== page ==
Rolls-Royce have announced the completion of the first flight of their all-electric 'Spirit of Innovation' aircraft. The plane took to the skies propelled by its powerful 400kW (500+hp) electric powertrain with the most power-dense battery pack ever assembled for an aircraft. This is another step towards the plane's world-record attempt and another milestone on the aviation industry's journey towards decarbonisation.
Warren East, CEO, Rolls-Royce, said: "The first flight of the 'Spirit of Innovation' is a great achievement for the ACCEL team and Rolls-Royce. We are focused on producing the technology breakthroughs society needs to decarbonise transport across air, land and sea, and capture the economic opportunity of the transition to net zero. This is not only about breaking a world record; the advanced battery and propulsion technology developed for this programme has exciting applications for the Urban Air Mobility market and can help make 'jet zero' a reality." For further information see the IDTechEx report on Manned Electric Aircraft: Smart City and Regional 2021-2041.
Business Secretary Kwasi Kwarteng said: "The first flight of Rolls-Royce's revolutionary Spirit of Innovation aircraft signals a huge step forward in the global transition to cleaner forms of flight. This achievement, and the records we hope will follow, shows the UK remains right at the forefront of aerospace innovation.By backing projects like this one, the Government is helping to drive forward the boundary pushing technologies that will leverage investment and unlock the cleaner, greener aircraft required to end our contribution to climate change."
The aircraft took off from the UK Ministry of Defence's Boscombe Down site, which is managed by QinetiQ and flew for approximately 15 minutes. The site has a long heritage of experimental flights and the first flight marks the beginning of an intense flight-testing phase in which Rolls-Royce will be collecting valuable performance data on the aircraft's electrical power and propulsion system. The ACCEL programme, short for 'Accelerating the Electrification of Flight' includes key partners YASA, the electric motor and controller manufacturer, and aviation start-up Electroflight. The ACCEL team have continued to innovate while adhering to the UK Government's social distancing and other health guidelines.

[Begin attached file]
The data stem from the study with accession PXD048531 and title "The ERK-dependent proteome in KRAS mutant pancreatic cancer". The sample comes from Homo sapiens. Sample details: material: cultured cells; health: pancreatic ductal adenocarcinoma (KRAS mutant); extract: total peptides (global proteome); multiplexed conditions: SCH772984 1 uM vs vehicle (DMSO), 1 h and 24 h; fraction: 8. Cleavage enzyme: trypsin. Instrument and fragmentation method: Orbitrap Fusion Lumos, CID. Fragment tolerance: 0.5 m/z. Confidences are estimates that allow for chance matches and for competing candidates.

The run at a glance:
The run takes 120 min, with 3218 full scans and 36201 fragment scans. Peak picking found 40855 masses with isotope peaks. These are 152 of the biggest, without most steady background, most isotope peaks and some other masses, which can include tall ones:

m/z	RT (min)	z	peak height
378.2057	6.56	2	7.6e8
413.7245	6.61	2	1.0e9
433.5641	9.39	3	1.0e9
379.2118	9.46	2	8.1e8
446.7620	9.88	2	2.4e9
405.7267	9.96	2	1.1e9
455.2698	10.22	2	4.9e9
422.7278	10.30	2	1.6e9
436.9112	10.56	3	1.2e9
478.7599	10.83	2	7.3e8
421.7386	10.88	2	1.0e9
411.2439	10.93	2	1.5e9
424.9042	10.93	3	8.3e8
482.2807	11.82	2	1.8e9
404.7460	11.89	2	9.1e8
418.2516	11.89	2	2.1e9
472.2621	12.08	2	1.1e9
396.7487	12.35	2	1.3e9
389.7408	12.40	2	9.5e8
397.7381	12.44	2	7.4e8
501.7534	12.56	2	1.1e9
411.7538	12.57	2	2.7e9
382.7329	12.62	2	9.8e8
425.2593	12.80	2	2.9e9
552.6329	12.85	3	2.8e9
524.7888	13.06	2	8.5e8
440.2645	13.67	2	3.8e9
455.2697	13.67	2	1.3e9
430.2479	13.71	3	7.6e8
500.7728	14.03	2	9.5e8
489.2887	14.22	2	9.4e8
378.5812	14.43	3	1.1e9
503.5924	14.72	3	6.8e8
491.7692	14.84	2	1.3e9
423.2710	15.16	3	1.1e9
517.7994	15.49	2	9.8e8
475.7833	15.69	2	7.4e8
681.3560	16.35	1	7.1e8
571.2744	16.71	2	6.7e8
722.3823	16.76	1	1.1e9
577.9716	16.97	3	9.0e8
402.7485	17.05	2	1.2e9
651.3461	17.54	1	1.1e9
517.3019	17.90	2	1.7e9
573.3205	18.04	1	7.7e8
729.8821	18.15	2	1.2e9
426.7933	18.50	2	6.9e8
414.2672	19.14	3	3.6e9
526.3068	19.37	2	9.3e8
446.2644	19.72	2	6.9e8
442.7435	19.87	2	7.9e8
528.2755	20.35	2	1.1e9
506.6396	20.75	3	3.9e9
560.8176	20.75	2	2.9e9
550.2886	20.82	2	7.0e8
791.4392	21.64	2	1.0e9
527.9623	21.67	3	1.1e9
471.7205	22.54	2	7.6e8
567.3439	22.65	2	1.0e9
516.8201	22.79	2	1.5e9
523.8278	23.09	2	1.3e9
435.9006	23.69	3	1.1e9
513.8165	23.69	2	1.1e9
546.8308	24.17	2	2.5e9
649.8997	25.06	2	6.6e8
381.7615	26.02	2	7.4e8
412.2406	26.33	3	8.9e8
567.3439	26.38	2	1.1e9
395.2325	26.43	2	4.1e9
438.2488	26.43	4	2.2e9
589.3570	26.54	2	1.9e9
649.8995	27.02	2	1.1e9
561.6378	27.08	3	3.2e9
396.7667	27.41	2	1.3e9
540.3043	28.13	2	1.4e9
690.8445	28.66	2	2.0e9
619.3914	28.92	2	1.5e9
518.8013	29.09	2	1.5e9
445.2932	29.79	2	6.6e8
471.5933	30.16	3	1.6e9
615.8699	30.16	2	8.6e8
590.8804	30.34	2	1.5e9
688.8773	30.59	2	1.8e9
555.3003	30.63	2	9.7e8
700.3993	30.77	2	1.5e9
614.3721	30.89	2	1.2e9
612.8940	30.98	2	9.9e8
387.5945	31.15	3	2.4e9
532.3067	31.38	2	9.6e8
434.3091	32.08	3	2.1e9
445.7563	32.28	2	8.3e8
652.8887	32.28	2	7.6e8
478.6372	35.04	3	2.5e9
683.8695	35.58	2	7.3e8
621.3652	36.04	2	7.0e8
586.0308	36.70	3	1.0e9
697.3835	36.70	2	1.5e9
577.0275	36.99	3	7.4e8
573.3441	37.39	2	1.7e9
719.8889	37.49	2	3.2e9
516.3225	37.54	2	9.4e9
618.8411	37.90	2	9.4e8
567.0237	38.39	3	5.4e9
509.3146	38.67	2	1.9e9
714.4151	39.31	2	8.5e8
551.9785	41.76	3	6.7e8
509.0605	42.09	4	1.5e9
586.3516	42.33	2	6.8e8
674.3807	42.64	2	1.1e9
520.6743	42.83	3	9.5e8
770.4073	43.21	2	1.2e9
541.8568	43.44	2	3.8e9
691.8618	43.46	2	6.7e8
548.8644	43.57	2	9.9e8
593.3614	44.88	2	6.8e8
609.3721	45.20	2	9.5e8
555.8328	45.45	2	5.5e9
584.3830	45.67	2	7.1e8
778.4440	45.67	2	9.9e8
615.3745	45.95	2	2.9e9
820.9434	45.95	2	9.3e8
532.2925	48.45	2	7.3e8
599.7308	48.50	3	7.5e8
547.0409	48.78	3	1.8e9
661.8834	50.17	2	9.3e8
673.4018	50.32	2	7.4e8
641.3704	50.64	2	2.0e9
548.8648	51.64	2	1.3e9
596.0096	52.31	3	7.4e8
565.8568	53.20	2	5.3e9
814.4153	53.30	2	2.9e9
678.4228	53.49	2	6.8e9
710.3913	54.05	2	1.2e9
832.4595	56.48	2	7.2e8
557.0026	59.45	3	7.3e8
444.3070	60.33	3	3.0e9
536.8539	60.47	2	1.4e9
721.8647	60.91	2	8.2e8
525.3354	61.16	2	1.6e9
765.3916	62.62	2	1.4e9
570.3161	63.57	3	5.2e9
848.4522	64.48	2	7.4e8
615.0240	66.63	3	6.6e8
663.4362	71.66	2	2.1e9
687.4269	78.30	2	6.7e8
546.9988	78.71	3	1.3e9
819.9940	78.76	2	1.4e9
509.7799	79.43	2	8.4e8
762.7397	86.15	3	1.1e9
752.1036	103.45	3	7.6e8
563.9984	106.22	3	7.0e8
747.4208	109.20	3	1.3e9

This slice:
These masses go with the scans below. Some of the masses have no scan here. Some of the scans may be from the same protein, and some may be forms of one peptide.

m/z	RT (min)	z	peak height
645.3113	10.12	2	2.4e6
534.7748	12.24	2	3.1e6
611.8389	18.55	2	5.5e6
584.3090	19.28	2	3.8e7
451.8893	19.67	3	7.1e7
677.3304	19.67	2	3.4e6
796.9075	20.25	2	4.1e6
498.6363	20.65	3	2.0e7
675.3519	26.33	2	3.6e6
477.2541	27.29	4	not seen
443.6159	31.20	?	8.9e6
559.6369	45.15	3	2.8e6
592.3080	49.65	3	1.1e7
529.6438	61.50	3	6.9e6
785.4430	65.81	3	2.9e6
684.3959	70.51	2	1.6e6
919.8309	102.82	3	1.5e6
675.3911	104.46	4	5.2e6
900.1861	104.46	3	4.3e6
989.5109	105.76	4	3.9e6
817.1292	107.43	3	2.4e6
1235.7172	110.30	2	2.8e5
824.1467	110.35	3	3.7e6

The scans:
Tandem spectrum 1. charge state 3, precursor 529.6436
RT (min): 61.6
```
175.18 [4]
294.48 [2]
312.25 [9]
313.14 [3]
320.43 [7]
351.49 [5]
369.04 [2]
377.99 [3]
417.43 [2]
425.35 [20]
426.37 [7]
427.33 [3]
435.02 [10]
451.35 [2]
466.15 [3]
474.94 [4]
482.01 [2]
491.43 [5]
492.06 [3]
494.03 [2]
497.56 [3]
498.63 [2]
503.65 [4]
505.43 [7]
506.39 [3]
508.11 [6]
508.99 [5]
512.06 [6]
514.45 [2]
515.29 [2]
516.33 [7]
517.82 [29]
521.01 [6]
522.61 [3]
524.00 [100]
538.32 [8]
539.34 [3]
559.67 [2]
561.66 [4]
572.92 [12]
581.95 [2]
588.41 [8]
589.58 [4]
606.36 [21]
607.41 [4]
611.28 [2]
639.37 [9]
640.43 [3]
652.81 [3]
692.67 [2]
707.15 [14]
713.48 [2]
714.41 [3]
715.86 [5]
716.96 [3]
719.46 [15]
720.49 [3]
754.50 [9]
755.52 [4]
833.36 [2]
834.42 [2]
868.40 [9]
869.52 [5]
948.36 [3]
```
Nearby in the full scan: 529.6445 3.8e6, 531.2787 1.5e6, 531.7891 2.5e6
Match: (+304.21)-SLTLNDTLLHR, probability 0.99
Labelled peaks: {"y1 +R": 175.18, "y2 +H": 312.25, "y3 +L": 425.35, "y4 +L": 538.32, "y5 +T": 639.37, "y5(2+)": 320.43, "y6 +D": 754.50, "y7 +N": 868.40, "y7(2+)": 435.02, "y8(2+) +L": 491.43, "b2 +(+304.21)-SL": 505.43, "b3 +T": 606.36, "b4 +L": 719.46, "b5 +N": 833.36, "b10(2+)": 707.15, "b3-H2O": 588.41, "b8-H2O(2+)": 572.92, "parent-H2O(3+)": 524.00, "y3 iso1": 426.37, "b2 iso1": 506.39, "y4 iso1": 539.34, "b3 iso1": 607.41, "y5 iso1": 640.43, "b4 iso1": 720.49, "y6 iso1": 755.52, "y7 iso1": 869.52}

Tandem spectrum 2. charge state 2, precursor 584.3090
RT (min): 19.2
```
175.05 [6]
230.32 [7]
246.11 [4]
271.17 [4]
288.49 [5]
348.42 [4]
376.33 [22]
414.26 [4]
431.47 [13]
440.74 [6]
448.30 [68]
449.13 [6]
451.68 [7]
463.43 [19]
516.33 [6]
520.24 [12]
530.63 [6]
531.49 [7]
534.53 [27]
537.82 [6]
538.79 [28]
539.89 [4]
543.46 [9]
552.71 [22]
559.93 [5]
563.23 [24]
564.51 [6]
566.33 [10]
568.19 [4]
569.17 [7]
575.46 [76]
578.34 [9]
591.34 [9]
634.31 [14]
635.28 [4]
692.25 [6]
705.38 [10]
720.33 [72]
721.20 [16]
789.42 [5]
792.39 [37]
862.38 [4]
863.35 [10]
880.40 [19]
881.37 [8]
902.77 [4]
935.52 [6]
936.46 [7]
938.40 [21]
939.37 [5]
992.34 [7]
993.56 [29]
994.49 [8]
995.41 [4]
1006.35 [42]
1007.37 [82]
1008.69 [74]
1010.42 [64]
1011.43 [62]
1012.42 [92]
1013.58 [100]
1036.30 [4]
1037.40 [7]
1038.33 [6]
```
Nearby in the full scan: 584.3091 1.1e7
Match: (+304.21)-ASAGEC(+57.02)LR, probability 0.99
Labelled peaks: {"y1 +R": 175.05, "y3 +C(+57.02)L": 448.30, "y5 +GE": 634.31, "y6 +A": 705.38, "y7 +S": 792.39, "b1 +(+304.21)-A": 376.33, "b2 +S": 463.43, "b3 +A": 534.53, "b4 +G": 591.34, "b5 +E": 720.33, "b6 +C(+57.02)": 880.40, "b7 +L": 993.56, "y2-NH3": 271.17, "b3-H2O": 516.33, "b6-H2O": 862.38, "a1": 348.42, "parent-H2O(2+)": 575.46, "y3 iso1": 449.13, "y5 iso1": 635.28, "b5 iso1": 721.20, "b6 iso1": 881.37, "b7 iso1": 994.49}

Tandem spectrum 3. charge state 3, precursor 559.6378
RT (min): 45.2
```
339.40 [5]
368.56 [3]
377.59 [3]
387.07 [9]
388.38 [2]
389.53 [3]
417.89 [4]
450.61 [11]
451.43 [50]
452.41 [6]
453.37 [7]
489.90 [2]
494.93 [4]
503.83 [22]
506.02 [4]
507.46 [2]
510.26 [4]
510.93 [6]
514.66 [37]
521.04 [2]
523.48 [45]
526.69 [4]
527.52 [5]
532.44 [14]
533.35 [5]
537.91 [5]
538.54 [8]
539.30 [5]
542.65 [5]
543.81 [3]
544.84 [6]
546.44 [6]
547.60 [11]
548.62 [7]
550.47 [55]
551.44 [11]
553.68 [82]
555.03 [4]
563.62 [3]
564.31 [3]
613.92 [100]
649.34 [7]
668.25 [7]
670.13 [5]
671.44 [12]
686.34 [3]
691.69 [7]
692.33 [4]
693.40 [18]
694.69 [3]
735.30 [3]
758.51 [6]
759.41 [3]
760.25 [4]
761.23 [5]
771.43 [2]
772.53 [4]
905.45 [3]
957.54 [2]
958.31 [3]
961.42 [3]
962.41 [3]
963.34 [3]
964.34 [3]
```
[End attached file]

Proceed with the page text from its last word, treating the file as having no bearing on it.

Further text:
Half of the project's funding is provided by the Aerospace Technology Institute (ATI), in partnership with the Department for Business, Energy & Industrial Strategy and Innovate UK. In the run up to COP26, the ACCEL programme is further evidence of the UK's position at the forefront of the zero-emission aircraft revolution.
"The first flight of the Spirit of Innovation demonstrates how innovative technology can provide solutions to some of the world's biggest challenges," said Gary Elliott, CEO, Aerospace Technology Institute. "The ATI is funding projects like ACCEL to help UK develop new capabilities and secure a lead in the technologies that will decarbonise aviation. We congratulate everyone who has worked on the ACCEL project to make the first flight a reality and look forward to the world speed record attempt which will capture the imagination of the public in the year that the UK hosts COP26."
Rolls-Royce is offering their customers a complete electric propulsion system for their platform, whether that is an electric vertical takeoff and landing (eVTOL) or commuter aircraft. They will be using the technology from the ACCEL project and applying it to products for these new markets. The characteristics that 'air-taxis' require from batteries are very similar to what is being developed for the 'Spirit of Innovation' so that it can reach speeds of 300+ MPH (480+ KMH) - which Rolls-Royce are targeting in their world record attempt. In addition, Rolls-Royce and airframer Tecnam are currently working with Widerøe, the largest regional airline in Scandinavia, to deliver an all-electric passenger aircraft for the commuter market, which is planned to be ready for revenue service in 2026.
Source and top image: Rolls-Royce